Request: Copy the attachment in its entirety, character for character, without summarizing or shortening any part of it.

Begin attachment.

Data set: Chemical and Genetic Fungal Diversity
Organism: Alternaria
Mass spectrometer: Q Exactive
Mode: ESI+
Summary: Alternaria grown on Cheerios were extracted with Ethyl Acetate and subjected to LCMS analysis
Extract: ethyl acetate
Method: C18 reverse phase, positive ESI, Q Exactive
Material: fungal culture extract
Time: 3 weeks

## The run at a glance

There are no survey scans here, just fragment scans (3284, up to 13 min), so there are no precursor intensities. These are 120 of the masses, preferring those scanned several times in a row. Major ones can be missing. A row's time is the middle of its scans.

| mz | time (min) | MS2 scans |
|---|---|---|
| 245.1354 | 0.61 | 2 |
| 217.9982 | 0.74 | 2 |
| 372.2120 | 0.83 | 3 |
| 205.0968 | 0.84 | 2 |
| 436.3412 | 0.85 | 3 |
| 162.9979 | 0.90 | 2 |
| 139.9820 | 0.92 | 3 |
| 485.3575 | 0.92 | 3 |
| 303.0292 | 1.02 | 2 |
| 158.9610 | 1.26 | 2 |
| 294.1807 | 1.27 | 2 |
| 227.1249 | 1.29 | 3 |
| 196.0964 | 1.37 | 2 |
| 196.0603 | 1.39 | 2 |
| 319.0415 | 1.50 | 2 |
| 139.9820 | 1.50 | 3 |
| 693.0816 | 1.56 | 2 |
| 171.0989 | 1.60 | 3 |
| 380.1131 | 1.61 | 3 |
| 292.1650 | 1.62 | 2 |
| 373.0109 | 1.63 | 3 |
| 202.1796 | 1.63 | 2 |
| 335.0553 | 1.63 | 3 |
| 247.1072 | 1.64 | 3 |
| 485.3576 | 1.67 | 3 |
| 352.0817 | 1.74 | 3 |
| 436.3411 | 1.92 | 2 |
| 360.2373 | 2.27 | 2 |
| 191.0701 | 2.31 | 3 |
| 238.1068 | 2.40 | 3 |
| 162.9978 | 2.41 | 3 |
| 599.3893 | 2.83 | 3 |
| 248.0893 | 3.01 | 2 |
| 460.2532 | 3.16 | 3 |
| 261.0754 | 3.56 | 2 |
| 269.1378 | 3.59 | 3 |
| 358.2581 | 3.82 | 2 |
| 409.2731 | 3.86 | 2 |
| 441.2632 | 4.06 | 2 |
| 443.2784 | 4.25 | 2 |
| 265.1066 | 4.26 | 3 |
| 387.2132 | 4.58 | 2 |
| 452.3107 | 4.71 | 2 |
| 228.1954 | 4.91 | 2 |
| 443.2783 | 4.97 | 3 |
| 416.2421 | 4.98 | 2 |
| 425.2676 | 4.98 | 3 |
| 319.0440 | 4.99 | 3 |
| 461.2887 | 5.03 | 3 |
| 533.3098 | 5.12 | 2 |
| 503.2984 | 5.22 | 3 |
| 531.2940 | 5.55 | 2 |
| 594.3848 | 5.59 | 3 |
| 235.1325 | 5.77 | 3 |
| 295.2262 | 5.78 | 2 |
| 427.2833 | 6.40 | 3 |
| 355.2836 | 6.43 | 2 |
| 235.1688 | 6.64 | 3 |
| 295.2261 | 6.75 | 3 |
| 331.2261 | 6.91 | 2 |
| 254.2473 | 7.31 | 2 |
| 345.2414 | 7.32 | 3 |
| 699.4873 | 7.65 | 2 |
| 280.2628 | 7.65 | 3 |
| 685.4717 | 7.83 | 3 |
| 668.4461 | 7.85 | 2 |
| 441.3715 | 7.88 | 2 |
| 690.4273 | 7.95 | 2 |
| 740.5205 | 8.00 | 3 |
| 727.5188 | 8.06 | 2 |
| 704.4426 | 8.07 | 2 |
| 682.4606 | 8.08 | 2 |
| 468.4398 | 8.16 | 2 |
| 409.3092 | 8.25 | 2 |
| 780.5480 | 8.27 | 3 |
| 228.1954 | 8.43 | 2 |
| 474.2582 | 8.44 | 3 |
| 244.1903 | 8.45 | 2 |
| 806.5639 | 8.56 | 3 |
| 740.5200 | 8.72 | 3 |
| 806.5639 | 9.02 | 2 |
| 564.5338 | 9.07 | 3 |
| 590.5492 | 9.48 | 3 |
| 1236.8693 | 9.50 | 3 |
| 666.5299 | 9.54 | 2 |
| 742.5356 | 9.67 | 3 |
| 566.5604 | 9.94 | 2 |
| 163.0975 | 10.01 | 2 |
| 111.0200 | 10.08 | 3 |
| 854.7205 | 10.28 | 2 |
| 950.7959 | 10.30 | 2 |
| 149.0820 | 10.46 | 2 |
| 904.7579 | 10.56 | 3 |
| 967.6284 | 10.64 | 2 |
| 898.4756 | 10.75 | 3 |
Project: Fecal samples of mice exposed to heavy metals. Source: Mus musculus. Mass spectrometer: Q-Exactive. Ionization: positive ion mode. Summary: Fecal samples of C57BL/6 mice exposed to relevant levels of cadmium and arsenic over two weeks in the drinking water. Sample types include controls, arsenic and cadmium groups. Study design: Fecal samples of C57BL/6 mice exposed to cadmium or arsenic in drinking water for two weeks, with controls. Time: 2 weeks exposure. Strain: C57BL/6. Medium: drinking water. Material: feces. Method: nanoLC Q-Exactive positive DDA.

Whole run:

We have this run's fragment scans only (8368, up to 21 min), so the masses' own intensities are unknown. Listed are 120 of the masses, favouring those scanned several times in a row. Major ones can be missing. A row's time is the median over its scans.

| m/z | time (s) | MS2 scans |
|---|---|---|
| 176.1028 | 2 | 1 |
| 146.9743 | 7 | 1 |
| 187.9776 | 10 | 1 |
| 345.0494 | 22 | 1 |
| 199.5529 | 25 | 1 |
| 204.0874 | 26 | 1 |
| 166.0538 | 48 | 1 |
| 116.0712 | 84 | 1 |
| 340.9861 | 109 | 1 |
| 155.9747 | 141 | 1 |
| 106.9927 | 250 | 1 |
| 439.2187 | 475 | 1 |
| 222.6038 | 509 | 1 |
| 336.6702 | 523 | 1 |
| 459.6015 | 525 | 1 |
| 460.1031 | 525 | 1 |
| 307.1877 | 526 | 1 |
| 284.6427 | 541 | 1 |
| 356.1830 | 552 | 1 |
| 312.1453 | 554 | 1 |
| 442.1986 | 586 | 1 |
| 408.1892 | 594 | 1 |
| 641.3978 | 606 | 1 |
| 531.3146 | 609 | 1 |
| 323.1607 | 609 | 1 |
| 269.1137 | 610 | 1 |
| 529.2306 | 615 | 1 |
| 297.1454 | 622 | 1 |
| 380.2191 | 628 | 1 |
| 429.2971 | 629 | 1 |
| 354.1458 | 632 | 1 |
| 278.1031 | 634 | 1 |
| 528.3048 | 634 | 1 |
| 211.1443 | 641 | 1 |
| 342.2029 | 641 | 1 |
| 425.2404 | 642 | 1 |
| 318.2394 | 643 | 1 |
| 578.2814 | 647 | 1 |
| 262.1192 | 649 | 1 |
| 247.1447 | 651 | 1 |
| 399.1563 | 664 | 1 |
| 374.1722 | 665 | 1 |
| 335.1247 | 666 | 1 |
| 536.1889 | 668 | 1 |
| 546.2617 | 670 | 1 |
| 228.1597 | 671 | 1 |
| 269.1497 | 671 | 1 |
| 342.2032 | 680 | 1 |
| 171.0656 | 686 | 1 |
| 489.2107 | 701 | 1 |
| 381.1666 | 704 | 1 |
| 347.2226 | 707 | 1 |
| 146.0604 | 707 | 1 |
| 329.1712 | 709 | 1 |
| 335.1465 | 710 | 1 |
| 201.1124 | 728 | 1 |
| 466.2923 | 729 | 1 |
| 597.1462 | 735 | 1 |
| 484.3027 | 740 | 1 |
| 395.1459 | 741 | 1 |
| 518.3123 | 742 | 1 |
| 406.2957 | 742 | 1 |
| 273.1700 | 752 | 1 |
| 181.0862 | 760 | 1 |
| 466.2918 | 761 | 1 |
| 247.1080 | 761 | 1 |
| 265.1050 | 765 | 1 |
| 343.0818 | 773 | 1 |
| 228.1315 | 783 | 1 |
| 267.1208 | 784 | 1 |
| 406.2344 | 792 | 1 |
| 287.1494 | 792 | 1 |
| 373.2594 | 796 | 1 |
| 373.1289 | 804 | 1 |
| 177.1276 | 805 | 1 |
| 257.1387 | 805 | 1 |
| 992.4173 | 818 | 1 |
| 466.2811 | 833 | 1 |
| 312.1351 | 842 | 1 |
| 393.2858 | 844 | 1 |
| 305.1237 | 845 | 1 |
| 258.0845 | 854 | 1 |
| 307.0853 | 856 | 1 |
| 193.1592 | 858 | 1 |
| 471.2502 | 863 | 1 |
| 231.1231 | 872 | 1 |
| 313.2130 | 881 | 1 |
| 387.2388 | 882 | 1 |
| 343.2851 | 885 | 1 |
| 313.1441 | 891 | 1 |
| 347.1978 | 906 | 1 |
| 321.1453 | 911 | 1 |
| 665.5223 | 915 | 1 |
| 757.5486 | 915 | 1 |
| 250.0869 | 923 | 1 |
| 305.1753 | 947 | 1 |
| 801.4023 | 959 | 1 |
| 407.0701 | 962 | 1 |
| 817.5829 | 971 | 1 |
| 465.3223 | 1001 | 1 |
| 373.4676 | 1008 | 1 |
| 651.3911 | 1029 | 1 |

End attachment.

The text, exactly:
Data set: Chemical and Genetic Fungal Diversity
Organism: Alternaria
Mass spectrometer: Q Exactive
Mode: ESI+
Summary: Alternaria grown on Cheerios were extracted with Ethyl Acetate and subjected to LCMS analysis
Extract: ethyl acetate
Method: C18 reverse phase, positive ESI, Q Exactive
Material: fungal culture extract
Time: 3 weeks

## The run at a glance

There are no survey scans here, just fragment scans (3284, up to 13 min), so there are no precursor intensities. These are 120 of the masses, preferring those scanned several times in a row. Major ones can be missing. A row's time is the middle of its scans.

| mz | time (min) | MS2 scans |
|---|---|---|
| 245.1354 | 0.61 | 2 |
| 217.9982 | 0.74 | 2 |
| 372.2120 | 0.83 | 3 |
| 205.0968 | 0.84 | 2 |
| 436.3412 | 0.85 | 3 |
| 162.9979 | 0.90 | 2 |
| 139.9820 | 0.92 | 3 |
| 485.3575 | 0.92 | 3 |
| 303.0292 | 1.02 | 2 |
| 158.9610 | 1.26 | 2 |
| 294.1807 | 1.27 | 2 |
| 227.1249 | 1.29 | 3 |
| 196.0964 | 1.37 | 2 |
| 196.0603 | 1.39 | 2 |
| 319.0415 | 1.50 | 2 |
| 139.9820 | 1.50 | 3 |
| 693.0816 | 1.56 | 2 |
| 171.0989 | 1.60 | 3 |
| 380.1131 | 1.61 | 3 |
| 292.1650 | 1.62 | 2 |
| 373.0109 | 1.63 | 3 |
| 202.1796 | 1.63 | 2 |
| 335.0553 | 1.63 | 3 |
| 247.1072 | 1.64 | 3 |
| 485.3576 | 1.67 | 3 |
| 352.0817 | 1.74 | 3 |
| 436.3411 | 1.92 | 2 |
| 360.2373 | 2.27 | 2 |
| 191.0701 | 2.31 | 3 |
| 238.1068 | 2.40 | 3 |
| 162.9978 | 2.41 | 3 |
| 599.3893 | 2.83 | 3 |
| 248.0893 | 3.01 | 2 |
| 460.2532 | 3.16 | 3 |
| 261.0754 | 3.56 | 2 |
| 269.1378 | 3.59 | 3 |
| 358.2581 | 3.82 | 2 |
| 409.2731 | 3.86 | 2 |
| 441.2632 | 4.06 | 2 |
| 443.2784 | 4.25 | 2 |
| 265.1066 | 4.26 | 3 |
| 387.2132 | 4.58 | 2 |
| 452.3107 | 4.71 | 2 |
| 228.1954 | 4.91 | 2 |
| 443.2783 | 4.97 | 3 |
| 416.2421 | 4.98 | 2 |
| 425.2676 | 4.98 | 3 |
| 319.0440 | 4.99 | 3 |
| 461.2887 | 5.03 | 3 |
| 533.3098 | 5.12 | 2 |
| 503.2984 | 5.22 | 3 |
| 531.2940 | 5.55 | 2 |
| 594.3848 | 5.59 | 3 |
| 235.1325 | 5.77 | 3 |
| 295.2262 | 5.78 | 2 |
| 427.2833 | 6.40 | 3 |
| 355.2836 | 6.43 | 2 |
| 235.1688 | 6.64 | 3 |
| 295.2261 | 6.75 | 3 |
| 331.2261 | 6.91 | 2 |
| 254.2473 | 7.31 | 2 |
| 345.2414 | 7.32 | 3 |
| 699.4873 | 7.65 | 2 |
| 280.2628 | 7.65 | 3 |
| 685.4717 | 7.83 | 3 |
| 668.4461 | 7.85 | 2 |
| 441.3715 | 7.88 | 2 |
| 690.4273 | 7.95 | 2 |
| 740.5205 | 8.00 | 3 |
| 727.5188 | 8.06 | 2 |
| 704.4426 | 8.07 | 2 |
| 682.4606 | 8.08 | 2 |
| 468.4398 | 8.16 | 2 |
| 409.3092 | 8.25 | 2 |
| 780.5480 | 8.27 | 3 |
| 228.1954 | 8.43 | 2 |
| 474.2582 | 8.44 | 3 |
| 244.1903 | 8.45 | 2 |
| 806.5639 | 8.56 | 3 |
| 740.5200 | 8.72 | 3 |
| 806.5639 | 9.02 | 2 |
| 564.5338 | 9.07 | 3 |
| 590.5492 | 9.48 | 3 |
| 1236.8693 | 9.50 | 3 |
| 666.5299 | 9.54 | 2 |
| 742.5356 | 9.67 | 3 |
| 566.5604 | 9.94 | 2 |
| 163.0975 | 10.01 | 2 |
| 111.0200 | 10.08 | 3 |
| 854.7205 | 10.28 | 2 |
| 950.7959 | 10.30 | 2 |
| 149.0820 | 10.46 | 2 |
| 904.7579 | 10.56 | 3 |
| 967.6284 | 10.64 | 2 |
| 898.4756 | 10.75 | 3 |
Project: Fecal samples of mice exposed to heavy metals. Source: Mus musculus. Mass spectrometer: Q-Exactive. Ionization: positive ion mode. Summary: Fecal samples of C57BL/6 mice exposed to relevant levels of cadmium and arsenic over two weeks in the drinking water. Sample types include controls, arsenic and cadmium groups. Study design: Fecal samples of C57BL/6 mice exposed to cadmium or arsenic in drinking water for two weeks, with controls. Time: 2 weeks exposure. Strain: C57BL/6. Medium: drinking water. Material: feces. Method: nanoLC Q-Exactive positive DDA.

Whole run:

We have this run's fragment scans only (8368, up to 21 min), so the masses' own intensities are unknown. Listed are 120 of the masses, favouring those scanned several times in a row. Major ones can be missing. A row's time is the median over its scans.

| m/z | time (s) | MS2 scans |
|---|---|---|
| 176.1028 | 2 | 1 |
| 146.9743 | 7 | 1 |
| 187.9776 | 10 | 1 |
| 345.0494 | 22 | 1 |
| 199.5529 | 25 | 1 |
| 204.0874 | 26 | 1 |
| 166.0538 | 48 | 1 |
| 116.0712 | 84 | 1 |
| 340.9861 | 109 | 1 |
| 155.9747 | 141 | 1 |
| 106.9927 | 250 | 1 |
| 439.2187 | 475 | 1 |
| 222.6038 | 509 | 1 |
| 336.6702 | 523 | 1 |
| 459.6015 | 525 | 1 |
| 460.1031 | 525 | 1 |
| 307.1877 | 526 | 1 |
| 284.6427 | 541 | 1 |
| 356.1830 | 552 | 1 |
| 312.1453 | 554 | 1 |
| 442.1986 | 586 | 1 |
| 408.1892 | 594 | 1 |
| 641.3978 | 606 | 1 |
| 531.3146 | 609 | 1 |
| 323.1607 | 609 | 1 |
| 269.1137 | 610 | 1 |
| 529.2306 | 615 | 1 |
| 297.1454 | 622 | 1 |
| 380.2191 | 628 | 1 |
| 429.2971 | 629 | 1 |
| 354.1458 | 632 | 1 |
| 278.1031 | 634 | 1 |
| 528.3048 | 634 | 1 |
| 211.1443 | 641 | 1 |
| 342.2029 | 641 | 1 |
| 425.2404 | 642 | 1 |
| 318.2394 | 643 | 1 |
| 578.2814 | 647 | 1 |
| 262.1192 | 649 | 1 |
| 247.1447 | 651 | 1 |
| 399.1563 | 664 | 1 |
| 374.1722 | 665 | 1 |
| 335.1247 | 666 | 1 |
| 536.1889 | 668 | 1 |
| 546.2617 | 670 | 1 |
| 228.1597 | 671 | 1 |
| 269.1497 | 671 | 1 |
| 342.2032 | 680 | 1 |
| 171.0656 | 686 | 1 |
| 489.2107 | 701 | 1 |
| 381.1666 | 704 | 1 |
| 347.2226 | 707 | 1 |
| 146.0604 | 707 | 1 |
| 329.1712 | 709 | 1 |
| 335.1465 | 710 | 1 |
| 201.1124 | 728 | 1 |
| 466.2923 | 729 | 1 |
| 597.1462 | 735 | 1 |
| 484.3027 | 740 | 1 |
| 395.1459 | 741 | 1 |
| 518.3123 | 742 | 1 |
| 406.2957 | 742 | 1 |
| 273.1700 | 752 | 1 |
| 181.0862 | 760 | 1 |
| 466.2918 | 761 | 1 |
| 247.1080 | 761 | 1 |
| 265.1050 | 765 | 1 |
| 343.0818 | 773 | 1 |
| 228.1315 | 783 | 1 |
| 267.1208 | 784 | 1 |
| 406.2344 | 792 | 1 |
| 287.1494 | 792 | 1 |
| 373.2594 | 796 | 1 |
| 373.1289 | 804 | 1 |
| 177.1276 | 805 | 1 |
| 257.1387 | 805 | 1 |
| 992.4173 | 818 | 1 |
| 466.2811 | 833 | 1 |
| 312.1351 | 842 | 1 |
| 393.2858 | 844 | 1 |
| 305.1237 | 845 | 1 |
| 258.0845 | 854 | 1 |
| 307.0853 | 856 | 1 |
| 193.1592 | 858 | 1 |
| 471.2502 | 863 | 1 |
| 231.1231 | 872 | 1 |
| 313.2130 | 881 | 1 |
| 387.2388 | 882 | 1 |
| 343.2851 | 885 | 1 |
| 313.1441 | 891 | 1 |
| 347.1978 | 906 | 1 |
| 321.1453 | 911 | 1 |
| 665.5223 | 915 | 1 |
| 757.5486 | 915 | 1 |
| 250.0869 | 923 | 1 |
| 305.1753 | 947 | 1 |
| 801.4023 | 959 | 1 |
| 407.0701 | 962 | 1 |
| 817.5829 | 971 | 1 |
| 465.3223 | 1001 | 1 |
| 373.4676 | 1008 | 1 |
| 651.3911 | 1029 | 1 |